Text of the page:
With regard to the finer veins of order III, a similar phenomenon is found. The addition of aspirin increases the strength of the protective capability of heptaminol with regard to the appearance of platelet aggregates in the pial veins of small diameter; the maximum therapeutic effect in this case also seems to be attained when using the association of aspirin (12.5 mg/kg)+heptaminol (6.25 mg/kg).
It will be seen from the foregoing that the platelet anti-aggregating effect of heptaminol is enhanced in the aspirin-heptaminol association.
Other tests were performed, showing the properties of that association.
Thus, the association does not change the cortical electrogenesis of the alert rabbit; it is therefore not possible to attribute to that association, central stimulating actions which evoke an amphetamine action, the therapeutic interest of which could be disputed.
In addition, toxicological evaluation of the aspirin-heptaminol association only reveals the known irritating effects of aspirin at high levels of dosage, on the mucous membrane of the digestive tract. This expert evaluation was conducted orally, in dogs and in rats, for three months; the addition of heptaminol to aspirin does not increase the known irritating effect of the latter.
As regards acute toxicity, the DL 50 was determined in mice and rats using the PROBIT method, the results are as follows:
______________________________________in mice: LD 50 (g/kg)______________________________________Aspirin 1.49Heptaminol hydrochloride 3.97association* 2.39______________________________________ *2.39 g of association corresponds to 1054 mg of aspirin and 527 mg of heptaminol hydrochloride.
The toxicity of the association results simply from the addition without potentialisation of the toxicity of the two constituents.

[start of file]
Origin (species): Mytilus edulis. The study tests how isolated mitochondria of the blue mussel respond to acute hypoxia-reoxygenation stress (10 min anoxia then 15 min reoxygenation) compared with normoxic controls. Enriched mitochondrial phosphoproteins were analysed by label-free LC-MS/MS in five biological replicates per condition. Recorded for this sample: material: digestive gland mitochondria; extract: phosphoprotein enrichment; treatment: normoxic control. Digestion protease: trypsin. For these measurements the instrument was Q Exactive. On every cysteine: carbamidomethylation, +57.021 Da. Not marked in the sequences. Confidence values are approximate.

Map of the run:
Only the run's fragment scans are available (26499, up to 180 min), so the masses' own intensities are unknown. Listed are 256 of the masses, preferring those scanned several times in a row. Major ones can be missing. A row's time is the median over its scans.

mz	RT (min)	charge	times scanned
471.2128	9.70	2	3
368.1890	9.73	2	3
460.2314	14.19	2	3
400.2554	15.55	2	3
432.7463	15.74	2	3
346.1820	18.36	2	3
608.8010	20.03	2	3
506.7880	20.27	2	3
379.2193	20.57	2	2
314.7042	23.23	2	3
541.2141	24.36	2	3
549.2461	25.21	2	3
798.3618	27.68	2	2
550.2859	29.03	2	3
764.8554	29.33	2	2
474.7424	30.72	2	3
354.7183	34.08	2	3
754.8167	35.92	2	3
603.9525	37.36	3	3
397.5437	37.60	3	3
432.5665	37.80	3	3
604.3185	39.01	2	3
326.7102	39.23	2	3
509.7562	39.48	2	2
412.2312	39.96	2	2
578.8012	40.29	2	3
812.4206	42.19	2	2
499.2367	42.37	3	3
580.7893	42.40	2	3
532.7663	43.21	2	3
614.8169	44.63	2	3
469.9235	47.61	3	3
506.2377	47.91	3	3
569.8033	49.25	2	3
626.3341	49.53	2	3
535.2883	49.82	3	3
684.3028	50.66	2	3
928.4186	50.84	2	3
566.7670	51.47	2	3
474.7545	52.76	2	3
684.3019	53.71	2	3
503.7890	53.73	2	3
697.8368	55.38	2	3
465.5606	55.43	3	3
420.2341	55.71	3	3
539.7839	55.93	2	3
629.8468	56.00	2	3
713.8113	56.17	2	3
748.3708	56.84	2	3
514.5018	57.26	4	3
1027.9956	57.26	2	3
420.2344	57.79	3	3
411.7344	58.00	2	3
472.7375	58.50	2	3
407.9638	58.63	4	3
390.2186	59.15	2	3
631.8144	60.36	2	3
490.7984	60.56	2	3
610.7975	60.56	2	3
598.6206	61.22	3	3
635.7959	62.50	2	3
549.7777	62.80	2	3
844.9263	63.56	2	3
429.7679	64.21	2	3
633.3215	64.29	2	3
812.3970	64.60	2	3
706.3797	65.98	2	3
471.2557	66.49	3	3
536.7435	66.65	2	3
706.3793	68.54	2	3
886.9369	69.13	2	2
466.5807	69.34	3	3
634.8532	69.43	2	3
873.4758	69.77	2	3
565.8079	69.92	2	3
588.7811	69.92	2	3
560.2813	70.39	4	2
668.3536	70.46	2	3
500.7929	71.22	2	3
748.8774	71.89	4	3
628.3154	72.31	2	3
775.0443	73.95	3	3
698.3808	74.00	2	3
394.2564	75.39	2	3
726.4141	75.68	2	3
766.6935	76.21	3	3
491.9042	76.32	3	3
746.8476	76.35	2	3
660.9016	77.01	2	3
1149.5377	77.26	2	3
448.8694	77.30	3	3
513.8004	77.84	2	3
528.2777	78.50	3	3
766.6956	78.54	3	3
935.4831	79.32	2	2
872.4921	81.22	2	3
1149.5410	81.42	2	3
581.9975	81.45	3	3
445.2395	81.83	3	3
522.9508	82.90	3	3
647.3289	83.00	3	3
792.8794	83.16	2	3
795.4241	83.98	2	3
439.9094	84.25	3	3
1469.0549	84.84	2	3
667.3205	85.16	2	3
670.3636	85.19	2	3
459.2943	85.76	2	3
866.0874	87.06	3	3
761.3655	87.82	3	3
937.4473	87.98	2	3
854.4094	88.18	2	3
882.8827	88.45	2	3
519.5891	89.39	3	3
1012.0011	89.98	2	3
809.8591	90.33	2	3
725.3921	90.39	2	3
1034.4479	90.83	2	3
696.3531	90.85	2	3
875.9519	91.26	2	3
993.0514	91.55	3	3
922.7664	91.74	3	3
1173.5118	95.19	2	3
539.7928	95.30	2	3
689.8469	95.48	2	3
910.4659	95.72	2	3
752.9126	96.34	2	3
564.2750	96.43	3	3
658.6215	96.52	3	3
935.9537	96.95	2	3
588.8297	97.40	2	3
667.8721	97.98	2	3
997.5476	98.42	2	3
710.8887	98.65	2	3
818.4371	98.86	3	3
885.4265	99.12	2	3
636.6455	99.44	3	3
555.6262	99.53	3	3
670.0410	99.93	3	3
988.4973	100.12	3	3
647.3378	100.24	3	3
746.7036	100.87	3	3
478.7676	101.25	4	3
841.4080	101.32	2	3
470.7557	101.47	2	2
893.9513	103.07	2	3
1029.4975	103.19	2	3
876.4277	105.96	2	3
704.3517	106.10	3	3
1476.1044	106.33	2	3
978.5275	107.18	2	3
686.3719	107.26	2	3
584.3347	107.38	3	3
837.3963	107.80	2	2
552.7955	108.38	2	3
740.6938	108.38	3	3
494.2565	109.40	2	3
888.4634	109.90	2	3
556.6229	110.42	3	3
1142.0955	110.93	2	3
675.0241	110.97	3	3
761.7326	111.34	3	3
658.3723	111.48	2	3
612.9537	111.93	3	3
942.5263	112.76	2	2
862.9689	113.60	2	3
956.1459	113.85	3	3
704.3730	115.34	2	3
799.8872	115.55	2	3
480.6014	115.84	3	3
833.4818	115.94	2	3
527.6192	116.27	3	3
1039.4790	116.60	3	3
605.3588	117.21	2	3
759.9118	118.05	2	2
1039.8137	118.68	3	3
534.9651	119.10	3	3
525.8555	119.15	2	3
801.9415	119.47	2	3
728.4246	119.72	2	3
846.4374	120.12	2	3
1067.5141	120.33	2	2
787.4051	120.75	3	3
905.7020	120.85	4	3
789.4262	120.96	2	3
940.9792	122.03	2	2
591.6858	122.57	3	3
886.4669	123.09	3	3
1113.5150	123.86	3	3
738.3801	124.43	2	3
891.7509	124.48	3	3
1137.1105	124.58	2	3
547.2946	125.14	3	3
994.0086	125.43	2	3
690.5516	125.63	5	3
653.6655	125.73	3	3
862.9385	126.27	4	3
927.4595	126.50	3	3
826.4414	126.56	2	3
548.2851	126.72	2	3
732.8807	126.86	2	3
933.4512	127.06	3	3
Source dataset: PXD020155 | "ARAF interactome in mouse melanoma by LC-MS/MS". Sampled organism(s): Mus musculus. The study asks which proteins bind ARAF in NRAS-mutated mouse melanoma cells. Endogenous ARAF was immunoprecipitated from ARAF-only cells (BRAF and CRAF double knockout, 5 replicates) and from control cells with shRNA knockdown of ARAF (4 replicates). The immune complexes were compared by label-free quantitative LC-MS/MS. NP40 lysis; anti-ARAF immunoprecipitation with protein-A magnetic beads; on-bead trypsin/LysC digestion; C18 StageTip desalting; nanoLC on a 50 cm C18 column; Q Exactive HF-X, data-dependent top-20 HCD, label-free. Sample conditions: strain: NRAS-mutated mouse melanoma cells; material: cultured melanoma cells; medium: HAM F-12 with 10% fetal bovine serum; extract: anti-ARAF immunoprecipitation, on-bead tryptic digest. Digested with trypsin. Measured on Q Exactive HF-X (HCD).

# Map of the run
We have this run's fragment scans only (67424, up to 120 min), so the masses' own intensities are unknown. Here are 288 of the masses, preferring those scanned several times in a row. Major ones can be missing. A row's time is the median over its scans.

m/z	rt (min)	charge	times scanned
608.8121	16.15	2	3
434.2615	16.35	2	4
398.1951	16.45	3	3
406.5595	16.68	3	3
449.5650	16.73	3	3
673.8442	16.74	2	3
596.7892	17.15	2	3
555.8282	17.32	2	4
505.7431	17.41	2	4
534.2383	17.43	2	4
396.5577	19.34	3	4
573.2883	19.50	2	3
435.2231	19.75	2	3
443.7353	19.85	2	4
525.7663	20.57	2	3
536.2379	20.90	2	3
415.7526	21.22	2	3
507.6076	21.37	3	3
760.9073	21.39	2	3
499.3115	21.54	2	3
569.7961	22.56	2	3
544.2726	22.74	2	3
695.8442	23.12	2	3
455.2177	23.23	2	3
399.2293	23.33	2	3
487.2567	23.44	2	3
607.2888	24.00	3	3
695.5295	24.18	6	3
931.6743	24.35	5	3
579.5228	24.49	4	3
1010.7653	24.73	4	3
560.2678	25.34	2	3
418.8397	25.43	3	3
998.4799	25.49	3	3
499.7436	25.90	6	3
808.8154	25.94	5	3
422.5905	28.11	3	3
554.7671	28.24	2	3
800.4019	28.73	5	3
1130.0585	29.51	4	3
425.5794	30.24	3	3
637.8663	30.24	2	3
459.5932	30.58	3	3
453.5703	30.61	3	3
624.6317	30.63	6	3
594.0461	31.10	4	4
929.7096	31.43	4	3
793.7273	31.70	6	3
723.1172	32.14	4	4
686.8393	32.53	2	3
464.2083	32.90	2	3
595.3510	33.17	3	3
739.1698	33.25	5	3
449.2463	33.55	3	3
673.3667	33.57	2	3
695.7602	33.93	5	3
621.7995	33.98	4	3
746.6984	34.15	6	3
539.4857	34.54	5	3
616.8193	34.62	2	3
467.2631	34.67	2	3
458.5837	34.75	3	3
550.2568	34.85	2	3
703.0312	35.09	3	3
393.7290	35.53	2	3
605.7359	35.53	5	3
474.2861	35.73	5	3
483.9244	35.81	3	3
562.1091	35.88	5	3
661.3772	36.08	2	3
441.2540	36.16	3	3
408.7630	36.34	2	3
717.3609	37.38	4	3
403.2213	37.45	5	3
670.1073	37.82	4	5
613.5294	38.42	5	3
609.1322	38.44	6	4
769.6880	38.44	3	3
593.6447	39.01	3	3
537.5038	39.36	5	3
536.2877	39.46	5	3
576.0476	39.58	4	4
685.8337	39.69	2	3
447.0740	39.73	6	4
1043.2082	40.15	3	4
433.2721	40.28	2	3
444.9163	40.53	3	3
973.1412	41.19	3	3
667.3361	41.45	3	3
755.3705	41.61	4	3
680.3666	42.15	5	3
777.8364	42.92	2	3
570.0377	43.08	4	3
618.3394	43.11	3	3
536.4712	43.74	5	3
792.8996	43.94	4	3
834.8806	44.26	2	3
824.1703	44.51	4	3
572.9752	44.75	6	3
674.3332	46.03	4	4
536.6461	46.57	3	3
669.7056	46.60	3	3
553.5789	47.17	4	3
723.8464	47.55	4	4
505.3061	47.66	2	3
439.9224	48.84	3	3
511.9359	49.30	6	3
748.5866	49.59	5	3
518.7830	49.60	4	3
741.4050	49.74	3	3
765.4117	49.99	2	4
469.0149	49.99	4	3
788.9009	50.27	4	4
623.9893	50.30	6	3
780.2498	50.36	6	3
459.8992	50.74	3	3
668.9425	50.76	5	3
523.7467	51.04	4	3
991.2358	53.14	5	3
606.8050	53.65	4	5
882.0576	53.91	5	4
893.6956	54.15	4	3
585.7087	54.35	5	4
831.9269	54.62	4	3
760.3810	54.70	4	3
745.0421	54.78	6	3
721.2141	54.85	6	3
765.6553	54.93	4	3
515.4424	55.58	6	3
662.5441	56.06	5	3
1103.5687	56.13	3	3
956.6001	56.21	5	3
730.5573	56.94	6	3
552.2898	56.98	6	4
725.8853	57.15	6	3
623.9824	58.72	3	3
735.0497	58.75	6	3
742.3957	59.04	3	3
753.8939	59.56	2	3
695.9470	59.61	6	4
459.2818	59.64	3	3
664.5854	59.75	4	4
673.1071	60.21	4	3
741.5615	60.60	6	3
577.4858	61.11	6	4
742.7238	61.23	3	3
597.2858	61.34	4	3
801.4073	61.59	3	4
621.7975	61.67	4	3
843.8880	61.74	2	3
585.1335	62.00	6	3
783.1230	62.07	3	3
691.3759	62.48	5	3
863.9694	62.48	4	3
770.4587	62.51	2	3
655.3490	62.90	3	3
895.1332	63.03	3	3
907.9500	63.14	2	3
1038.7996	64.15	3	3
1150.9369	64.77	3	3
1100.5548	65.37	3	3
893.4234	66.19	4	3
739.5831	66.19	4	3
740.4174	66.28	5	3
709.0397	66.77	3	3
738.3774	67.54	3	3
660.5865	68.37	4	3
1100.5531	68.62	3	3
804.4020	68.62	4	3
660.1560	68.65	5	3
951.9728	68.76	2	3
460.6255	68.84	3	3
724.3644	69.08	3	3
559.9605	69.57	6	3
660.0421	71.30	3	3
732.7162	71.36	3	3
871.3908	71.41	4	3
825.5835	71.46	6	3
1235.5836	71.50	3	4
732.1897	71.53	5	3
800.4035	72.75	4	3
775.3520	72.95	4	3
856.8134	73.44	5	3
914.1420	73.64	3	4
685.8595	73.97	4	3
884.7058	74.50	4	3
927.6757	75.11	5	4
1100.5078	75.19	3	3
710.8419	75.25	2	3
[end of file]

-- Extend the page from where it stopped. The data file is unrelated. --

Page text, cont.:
______________________________________in rats: LD 50 (g/kg)______________________________________Aspirin 1.87Heptaminol hydrochloride 9.08association* 6.99______________________________________
6.99 g of association corresponds to 3.083 g of aspirin and 1.541 g of heptaminol hydrochloride.
The toxicity of the association is slightly less than the sum of the toxicities (inhibition) of the two constituents.
As regards the proportion of aspirin and heptaminol in the association, the above-indicated ratio of 2/3-1/3 was preferred.
Moreover, it may be found interesting for aspirin to be isolated from heptaminol so as to avoid possible deacetylation of aspirin; for this purpose, the excipient will comprise a substance permitting `isolation` of the two main constituents. The micro-encapsulation of aspirin is one of the ways of producing such isolation.
|1||*||Chem. Abstracts, 9th Collective Index-Chem. Sub. G-Hexanol, p. 18241CS.|
|Citing Patent||Filing date||Publication date||Applicant||Title|
|US5156849 *||Feb 26, 1991||Oct 20, 1992||Byrne Rynne Holdings Limited||Pharmaceutical composition|
|International Classification||A61K9/50, A61P7/02, A61K, A61K31/60, A61K31/235, A61K31/13, A61P25/04, C07C69/157, C07C|
|Cooperative Classification||A61K31/621, A61K31/60|
|European Classification||A61K31/621, A61K31/60|
|Nov 5, 1981||AS||Assignment|
Owner name: SOCIETE D ETUDES SCIENTIFIQUES ET INDUSTRIELLES DE
Free format text: ASSIGNMENT OF ASSIGNORS INTEREST.;ASSIGNOR:PERROT, JACQUES;REEL/FRAME:003923/0444
Effective date: 19801015
Owner name: SOCIETE D ETUDES SCIENTIFIQUES ET INDUSTRIELLES DE
Free format text: ASSIGNMENT OF ASSIGNORS INTEREST;ASSIGNOR:PERROT, JACQUES;REEL/FRAME:003923/0444
Effective date: 19801015